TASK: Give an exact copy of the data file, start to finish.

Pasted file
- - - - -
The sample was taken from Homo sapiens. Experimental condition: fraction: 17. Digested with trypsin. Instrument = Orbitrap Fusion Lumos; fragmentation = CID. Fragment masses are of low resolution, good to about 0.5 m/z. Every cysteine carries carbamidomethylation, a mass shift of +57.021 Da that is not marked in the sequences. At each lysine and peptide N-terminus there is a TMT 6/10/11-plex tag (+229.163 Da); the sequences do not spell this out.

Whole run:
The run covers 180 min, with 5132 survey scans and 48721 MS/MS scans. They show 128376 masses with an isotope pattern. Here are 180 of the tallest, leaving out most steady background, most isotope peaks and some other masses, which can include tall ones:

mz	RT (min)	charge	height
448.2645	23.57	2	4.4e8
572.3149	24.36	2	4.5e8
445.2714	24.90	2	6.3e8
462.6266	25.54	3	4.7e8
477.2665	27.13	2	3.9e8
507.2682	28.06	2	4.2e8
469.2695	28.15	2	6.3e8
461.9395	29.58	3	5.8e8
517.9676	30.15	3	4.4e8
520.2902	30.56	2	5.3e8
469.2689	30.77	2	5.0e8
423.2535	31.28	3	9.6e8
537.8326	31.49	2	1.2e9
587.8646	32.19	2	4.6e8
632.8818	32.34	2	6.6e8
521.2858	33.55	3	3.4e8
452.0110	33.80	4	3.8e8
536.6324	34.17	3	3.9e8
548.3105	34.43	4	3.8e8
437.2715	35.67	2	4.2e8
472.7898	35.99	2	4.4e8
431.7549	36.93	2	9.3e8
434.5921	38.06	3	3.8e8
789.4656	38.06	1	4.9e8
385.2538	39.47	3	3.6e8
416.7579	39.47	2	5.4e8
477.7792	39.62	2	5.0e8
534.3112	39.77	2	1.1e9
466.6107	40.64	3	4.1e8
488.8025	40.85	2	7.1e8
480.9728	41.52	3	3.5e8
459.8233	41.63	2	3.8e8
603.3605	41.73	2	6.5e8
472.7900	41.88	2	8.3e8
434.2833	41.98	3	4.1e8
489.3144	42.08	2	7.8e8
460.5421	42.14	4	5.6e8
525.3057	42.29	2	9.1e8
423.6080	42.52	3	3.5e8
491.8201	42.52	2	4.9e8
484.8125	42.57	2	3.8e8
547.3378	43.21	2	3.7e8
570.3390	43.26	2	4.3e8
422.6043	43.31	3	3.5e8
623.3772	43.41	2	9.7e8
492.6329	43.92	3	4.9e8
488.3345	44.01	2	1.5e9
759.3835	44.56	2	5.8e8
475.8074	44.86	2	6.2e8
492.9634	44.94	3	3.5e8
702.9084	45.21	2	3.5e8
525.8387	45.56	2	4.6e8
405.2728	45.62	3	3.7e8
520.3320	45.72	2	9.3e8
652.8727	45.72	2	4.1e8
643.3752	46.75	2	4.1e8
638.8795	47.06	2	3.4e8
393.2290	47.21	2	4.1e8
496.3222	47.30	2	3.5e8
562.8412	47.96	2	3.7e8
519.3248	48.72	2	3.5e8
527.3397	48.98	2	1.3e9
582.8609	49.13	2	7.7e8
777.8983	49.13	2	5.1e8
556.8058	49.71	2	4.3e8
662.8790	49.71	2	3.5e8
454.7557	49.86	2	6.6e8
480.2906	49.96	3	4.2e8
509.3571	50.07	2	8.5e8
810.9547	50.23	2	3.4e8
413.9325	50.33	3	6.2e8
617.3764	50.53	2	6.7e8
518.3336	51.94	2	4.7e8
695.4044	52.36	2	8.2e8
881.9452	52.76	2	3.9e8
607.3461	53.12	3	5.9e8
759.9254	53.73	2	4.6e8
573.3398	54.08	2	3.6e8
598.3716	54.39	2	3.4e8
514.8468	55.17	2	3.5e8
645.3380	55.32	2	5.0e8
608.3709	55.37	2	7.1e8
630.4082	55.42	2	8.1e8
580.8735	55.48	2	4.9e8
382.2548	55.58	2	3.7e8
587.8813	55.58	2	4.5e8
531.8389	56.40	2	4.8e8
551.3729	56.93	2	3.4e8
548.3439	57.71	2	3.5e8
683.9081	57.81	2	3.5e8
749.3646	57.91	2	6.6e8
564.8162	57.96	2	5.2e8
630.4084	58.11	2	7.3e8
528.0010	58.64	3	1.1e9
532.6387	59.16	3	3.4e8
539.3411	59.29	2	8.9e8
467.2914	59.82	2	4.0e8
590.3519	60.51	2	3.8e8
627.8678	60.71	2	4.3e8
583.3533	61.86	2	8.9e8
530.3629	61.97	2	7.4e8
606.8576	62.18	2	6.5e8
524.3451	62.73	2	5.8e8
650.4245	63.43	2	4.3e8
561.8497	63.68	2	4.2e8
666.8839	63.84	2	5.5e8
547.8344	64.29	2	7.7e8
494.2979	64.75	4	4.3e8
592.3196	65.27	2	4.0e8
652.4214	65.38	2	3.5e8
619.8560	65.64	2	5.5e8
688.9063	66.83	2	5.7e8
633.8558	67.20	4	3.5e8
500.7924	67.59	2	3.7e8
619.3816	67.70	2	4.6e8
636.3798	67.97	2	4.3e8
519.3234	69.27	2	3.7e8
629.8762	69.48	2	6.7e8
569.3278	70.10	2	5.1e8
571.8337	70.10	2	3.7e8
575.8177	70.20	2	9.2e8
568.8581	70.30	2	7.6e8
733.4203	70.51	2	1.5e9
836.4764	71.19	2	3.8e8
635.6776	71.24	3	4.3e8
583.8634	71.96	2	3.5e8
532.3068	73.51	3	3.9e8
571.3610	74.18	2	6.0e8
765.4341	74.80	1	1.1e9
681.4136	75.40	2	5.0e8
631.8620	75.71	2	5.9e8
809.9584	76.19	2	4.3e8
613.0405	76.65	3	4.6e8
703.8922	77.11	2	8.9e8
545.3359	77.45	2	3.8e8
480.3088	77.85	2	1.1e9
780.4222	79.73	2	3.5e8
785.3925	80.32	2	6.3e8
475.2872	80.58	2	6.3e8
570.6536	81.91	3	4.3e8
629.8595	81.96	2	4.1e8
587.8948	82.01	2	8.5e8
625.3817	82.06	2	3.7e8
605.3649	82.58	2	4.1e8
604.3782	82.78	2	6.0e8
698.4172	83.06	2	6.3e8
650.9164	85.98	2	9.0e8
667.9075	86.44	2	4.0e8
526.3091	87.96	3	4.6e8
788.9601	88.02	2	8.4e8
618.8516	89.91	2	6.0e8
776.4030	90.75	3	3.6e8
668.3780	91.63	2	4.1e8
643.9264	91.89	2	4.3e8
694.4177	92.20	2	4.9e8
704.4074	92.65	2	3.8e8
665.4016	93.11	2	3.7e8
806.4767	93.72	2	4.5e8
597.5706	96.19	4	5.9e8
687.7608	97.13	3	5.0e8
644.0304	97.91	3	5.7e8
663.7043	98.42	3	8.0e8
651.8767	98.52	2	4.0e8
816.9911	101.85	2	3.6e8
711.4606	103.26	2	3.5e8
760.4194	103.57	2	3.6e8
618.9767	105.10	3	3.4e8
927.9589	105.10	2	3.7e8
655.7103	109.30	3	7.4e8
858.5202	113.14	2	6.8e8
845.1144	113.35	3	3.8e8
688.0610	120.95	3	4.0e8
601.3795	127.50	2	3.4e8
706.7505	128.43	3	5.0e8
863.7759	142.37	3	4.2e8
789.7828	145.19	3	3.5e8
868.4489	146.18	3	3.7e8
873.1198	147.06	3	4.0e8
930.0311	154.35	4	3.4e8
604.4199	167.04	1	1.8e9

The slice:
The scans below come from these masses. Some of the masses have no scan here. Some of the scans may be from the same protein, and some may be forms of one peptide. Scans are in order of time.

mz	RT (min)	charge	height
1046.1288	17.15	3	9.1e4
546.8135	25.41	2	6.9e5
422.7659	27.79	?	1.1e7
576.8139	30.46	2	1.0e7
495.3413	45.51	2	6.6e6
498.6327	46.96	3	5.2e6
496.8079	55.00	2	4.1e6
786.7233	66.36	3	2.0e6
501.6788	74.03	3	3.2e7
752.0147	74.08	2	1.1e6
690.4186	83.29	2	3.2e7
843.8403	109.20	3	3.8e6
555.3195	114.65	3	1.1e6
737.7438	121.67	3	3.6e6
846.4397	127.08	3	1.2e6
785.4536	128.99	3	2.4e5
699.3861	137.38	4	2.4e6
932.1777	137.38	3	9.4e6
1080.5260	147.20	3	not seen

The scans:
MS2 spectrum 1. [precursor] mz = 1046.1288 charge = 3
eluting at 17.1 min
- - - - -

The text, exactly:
The sample was taken from Homo sapiens. Experimental condition: fraction: 17. Digested with trypsin. Instrument = Orbitrap Fusion Lumos; fragmentation = CID. Fragment masses are of low resolution, good to about 0.5 m/z. Every cysteine carries carbamidomethylation, a mass shift of +57.021 Da that is not marked in the sequences. At each lysine and peptide N-terminus there is a TMT 6/10/11-plex tag (+229.163 Da); the sequences do not spell this out.

Whole run:
The run covers 180 min, with 5132 survey scans and 48721 MS/MS scans. They show 128376 masses with an isotope pattern. Here are 180 of the tallest, leaving out most steady background, most isotope peaks and some other masses, which can include tall ones:

mz	RT (min)	charge	height
448.2645	23.57	2	4.4e8
572.3149	24.36	2	4.5e8
445.2714	24.90	2	6.3e8
462.6266	25.54	3	4.7e8
477.2665	27.13	2	3.9e8
507.2682	28.06	2	4.2e8
469.2695	28.15	2	6.3e8
461.9395	29.58	3	5.8e8
517.9676	30.15	3	4.4e8
520.2902	30.56	2	5.3e8
469.2689	30.77	2	5.0e8
423.2535	31.28	3	9.6e8
537.8326	31.49	2	1.2e9
587.8646	32.19	2	4.6e8
632.8818	32.34	2	6.6e8
521.2858	33.55	3	3.4e8
452.0110	33.80	4	3.8e8
536.6324	34.17	3	3.9e8
548.3105	34.43	4	3.8e8
437.2715	35.67	2	4.2e8
472.7898	35.99	2	4.4e8
431.7549	36.93	2	9.3e8
434.5921	38.06	3	3.8e8
789.4656	38.06	1	4.9e8
385.2538	39.47	3	3.6e8
416.7579	39.47	2	5.4e8
477.7792	39.62	2	5.0e8
534.3112	39.77	2	1.1e9
466.6107	40.64	3	4.1e8
488.8025	40.85	2	7.1e8
480.9728	41.52	3	3.5e8
459.8233	41.63	2	3.8e8
603.3605	41.73	2	6.5e8
472.7900	41.88	2	8.3e8
434.2833	41.98	3	4.1e8
489.3144	42.08	2	7.8e8
460.5421	42.14	4	5.6e8
525.3057	42.29	2	9.1e8
423.6080	42.52	3	3.5e8
491.8201	42.52	2	4.9e8
484.8125	42.57	2	3.8e8
547.3378	43.21	2	3.7e8
570.3390	43.26	2	4.3e8
422.6043	43.31	3	3.5e8
623.3772	43.41	2	9.7e8
492.6329	43.92	3	4.9e8
488.3345	44.01	2	1.5e9
759.3835	44.56	2	5.8e8
475.8074	44.86	2	6.2e8
492.9634	44.94	3	3.5e8
702.9084	45.21	2	3.5e8
525.8387	45.56	2	4.6e8
405.2728	45.62	3	3.7e8
520.3320	45.72	2	9.3e8
652.8727	45.72	2	4.1e8
643.3752	46.75	2	4.1e8
638.8795	47.06	2	3.4e8
393.2290	47.21	2	4.1e8
496.3222	47.30	2	3.5e8
562.8412	47.96	2	3.7e8
519.3248	48.72	2	3.5e8
527.3397	48.98	2	1.3e9
582.8609	49.13	2	7.7e8
777.8983	49.13	2	5.1e8
556.8058	49.71	2	4.3e8
662.8790	49.71	2	3.5e8
454.7557	49.86	2	6.6e8
480.2906	49.96	3	4.2e8
509.3571	50.07	2	8.5e8
810.9547	50.23	2	3.4e8
413.9325	50.33	3	6.2e8
617.3764	50.53	2	6.7e8
518.3336	51.94	2	4.7e8
695.4044	52.36	2	8.2e8
881.9452	52.76	2	3.9e8
607.3461	53.12	3	5.9e8
759.9254	53.73	2	4.6e8
573.3398	54.08	2	3.6e8
598.3716	54.39	2	3.4e8
514.8468	55.17	2	3.5e8
645.3380	55.32	2	5.0e8
608.3709	55.37	2	7.1e8
630.4082	55.42	2	8.1e8
580.8735	55.48	2	4.9e8
382.2548	55.58	2	3.7e8
587.8813	55.58	2	4.5e8
531.8389	56.40	2	4.8e8
551.3729	56.93	2	3.4e8
548.3439	57.71	2	3.5e8
683.9081	57.81	2	3.5e8
749.3646	57.91	2	6.6e8
564.8162	57.96	2	5.2e8
630.4084	58.11	2	7.3e8
528.0010	58.64	3	1.1e9
532.6387	59.16	3	3.4e8
539.3411	59.29	2	8.9e8
467.2914	59.82	2	4.0e8
590.3519	60.51	2	3.8e8
627.8678	60.71	2	4.3e8
583.3533	61.86	2	8.9e8
530.3629	61.97	2	7.4e8
606.8576	62.18	2	6.5e8
524.3451	62.73	2	5.8e8
650.4245	63.43	2	4.3e8
561.8497	63.68	2	4.2e8
666.8839	63.84	2	5.5e8
547.8344	64.29	2	7.7e8
494.2979	64.75	4	4.3e8
592.3196	65.27	2	4.0e8
652.4214	65.38	2	3.5e8
619.8560	65.64	2	5.5e8
688.9063	66.83	2	5.7e8
633.8558	67.20	4	3.5e8
500.7924	67.59	2	3.7e8
619.3816	67.70	2	4.6e8
636.3798	67.97	2	4.3e8
519.3234	69.27	2	3.7e8
629.8762	69.48	2	6.7e8
569.3278	70.10	2	5.1e8
571.8337	70.10	2	3.7e8
575.8177	70.20	2	9.2e8
568.8581	70.30	2	7.6e8
733.4203	70.51	2	1.5e9
836.4764	71.19	2	3.8e8
635.6776	71.24	3	4.3e8
583.8634	71.96	2	3.5e8
532.3068	73.51	3	3.9e8
571.3610	74.18	2	6.0e8
765.4341	74.80	1	1.1e9
681.4136	75.40	2	5.0e8
631.8620	75.71	2	5.9e8
809.9584	76.19	2	4.3e8
613.0405	76.65	3	4.6e8
703.8922	77.11	2	8.9e8
545.3359	77.45	2	3.8e8
480.3088	77.85	2	1.1e9
780.4222	79.73	2	3.5e8
785.3925	80.32	2	6.3e8
475.2872	80.58	2	6.3e8
570.6536	81.91	3	4.3e8
629.8595	81.96	2	4.1e8
587.8948	82.01	2	8.5e8
625.3817	82.06	2	3.7e8
605.3649	82.58	2	4.1e8
604.3782	82.78	2	6.0e8
698.4172	83.06	2	6.3e8
650.9164	85.98	2	9.0e8
667.9075	86.44	2	4.0e8
526.3091	87.96	3	4.6e8
788.9601	88.02	2	8.4e8
618.8516	89.91	2	6.0e8
776.4030	90.75	3	3.6e8
668.3780	91.63	2	4.1e8
643.9264	91.89	2	4.3e8
694.4177	92.20	2	4.9e8
704.4074	92.65	2	3.8e8
665.4016	93.11	2	3.7e8
806.4767	93.72	2	4.5e8
597.5706	96.19	4	5.9e8
687.7608	97.13	3	5.0e8
644.0304	97.91	3	5.7e8
663.7043	98.42	3	8.0e8
651.8767	98.52	2	4.0e8
816.9911	101.85	2	3.6e8
711.4606	103.26	2	3.5e8
760.4194	103.57	2	3.6e8
618.9767	105.10	3	3.4e8
927.9589	105.10	2	3.7e8
655.7103	109.30	3	7.4e8
858.5202	113.14	2	6.8e8
845.1144	113.35	3	3.8e8
688.0610	120.95	3	4.0e8
601.3795	127.50	2	3.4e8
706.7505	128.43	3	5.0e8
863.7759	142.37	3	4.2e8
789.7828	145.19	3	3.5e8
868.4489	146.18	3	3.7e8
873.1198	147.06	3	4.0e8
930.0311	154.35	4	3.4e8
604.4199	167.04	1	1.8e9

The slice:
The scans below come from these masses. Some of the masses have no scan here. Some of the scans may be from the same protein, and some may be forms of one peptide. Scans are in order of time.

mz	RT (min)	charge	height
1046.1288	17.15	3	9.1e4
546.8135	25.41	2	6.9e5
422.7659	27.79	?	1.1e7
576.8139	30.46	2	1.0e7
495.3413	45.51	2	6.6e6
498.6327	46.96	3	5.2e6
496.8079	55.00	2	4.1e6
786.7233	66.36	3	2.0e6
501.6788	74.03	3	3.2e7
752.0147	74.08	2	1.1e6
690.4186	83.29	2	3.2e7
843.8403	109.20	3	3.8e6
555.3195	114.65	3	1.1e6
737.7438	121.67	3	3.6e6
846.4397	127.08	3	1.2e6
785.4536	128.99	3	2.4e5
699.3861	137.38	4	2.4e6
932.1777	137.38	3	9.4e6
1080.5260	147.20	3	not seen

The scans:
MS2 spectrum 1. [precursor] mz = 1046.1288 charge = 3
eluting at 17.1 min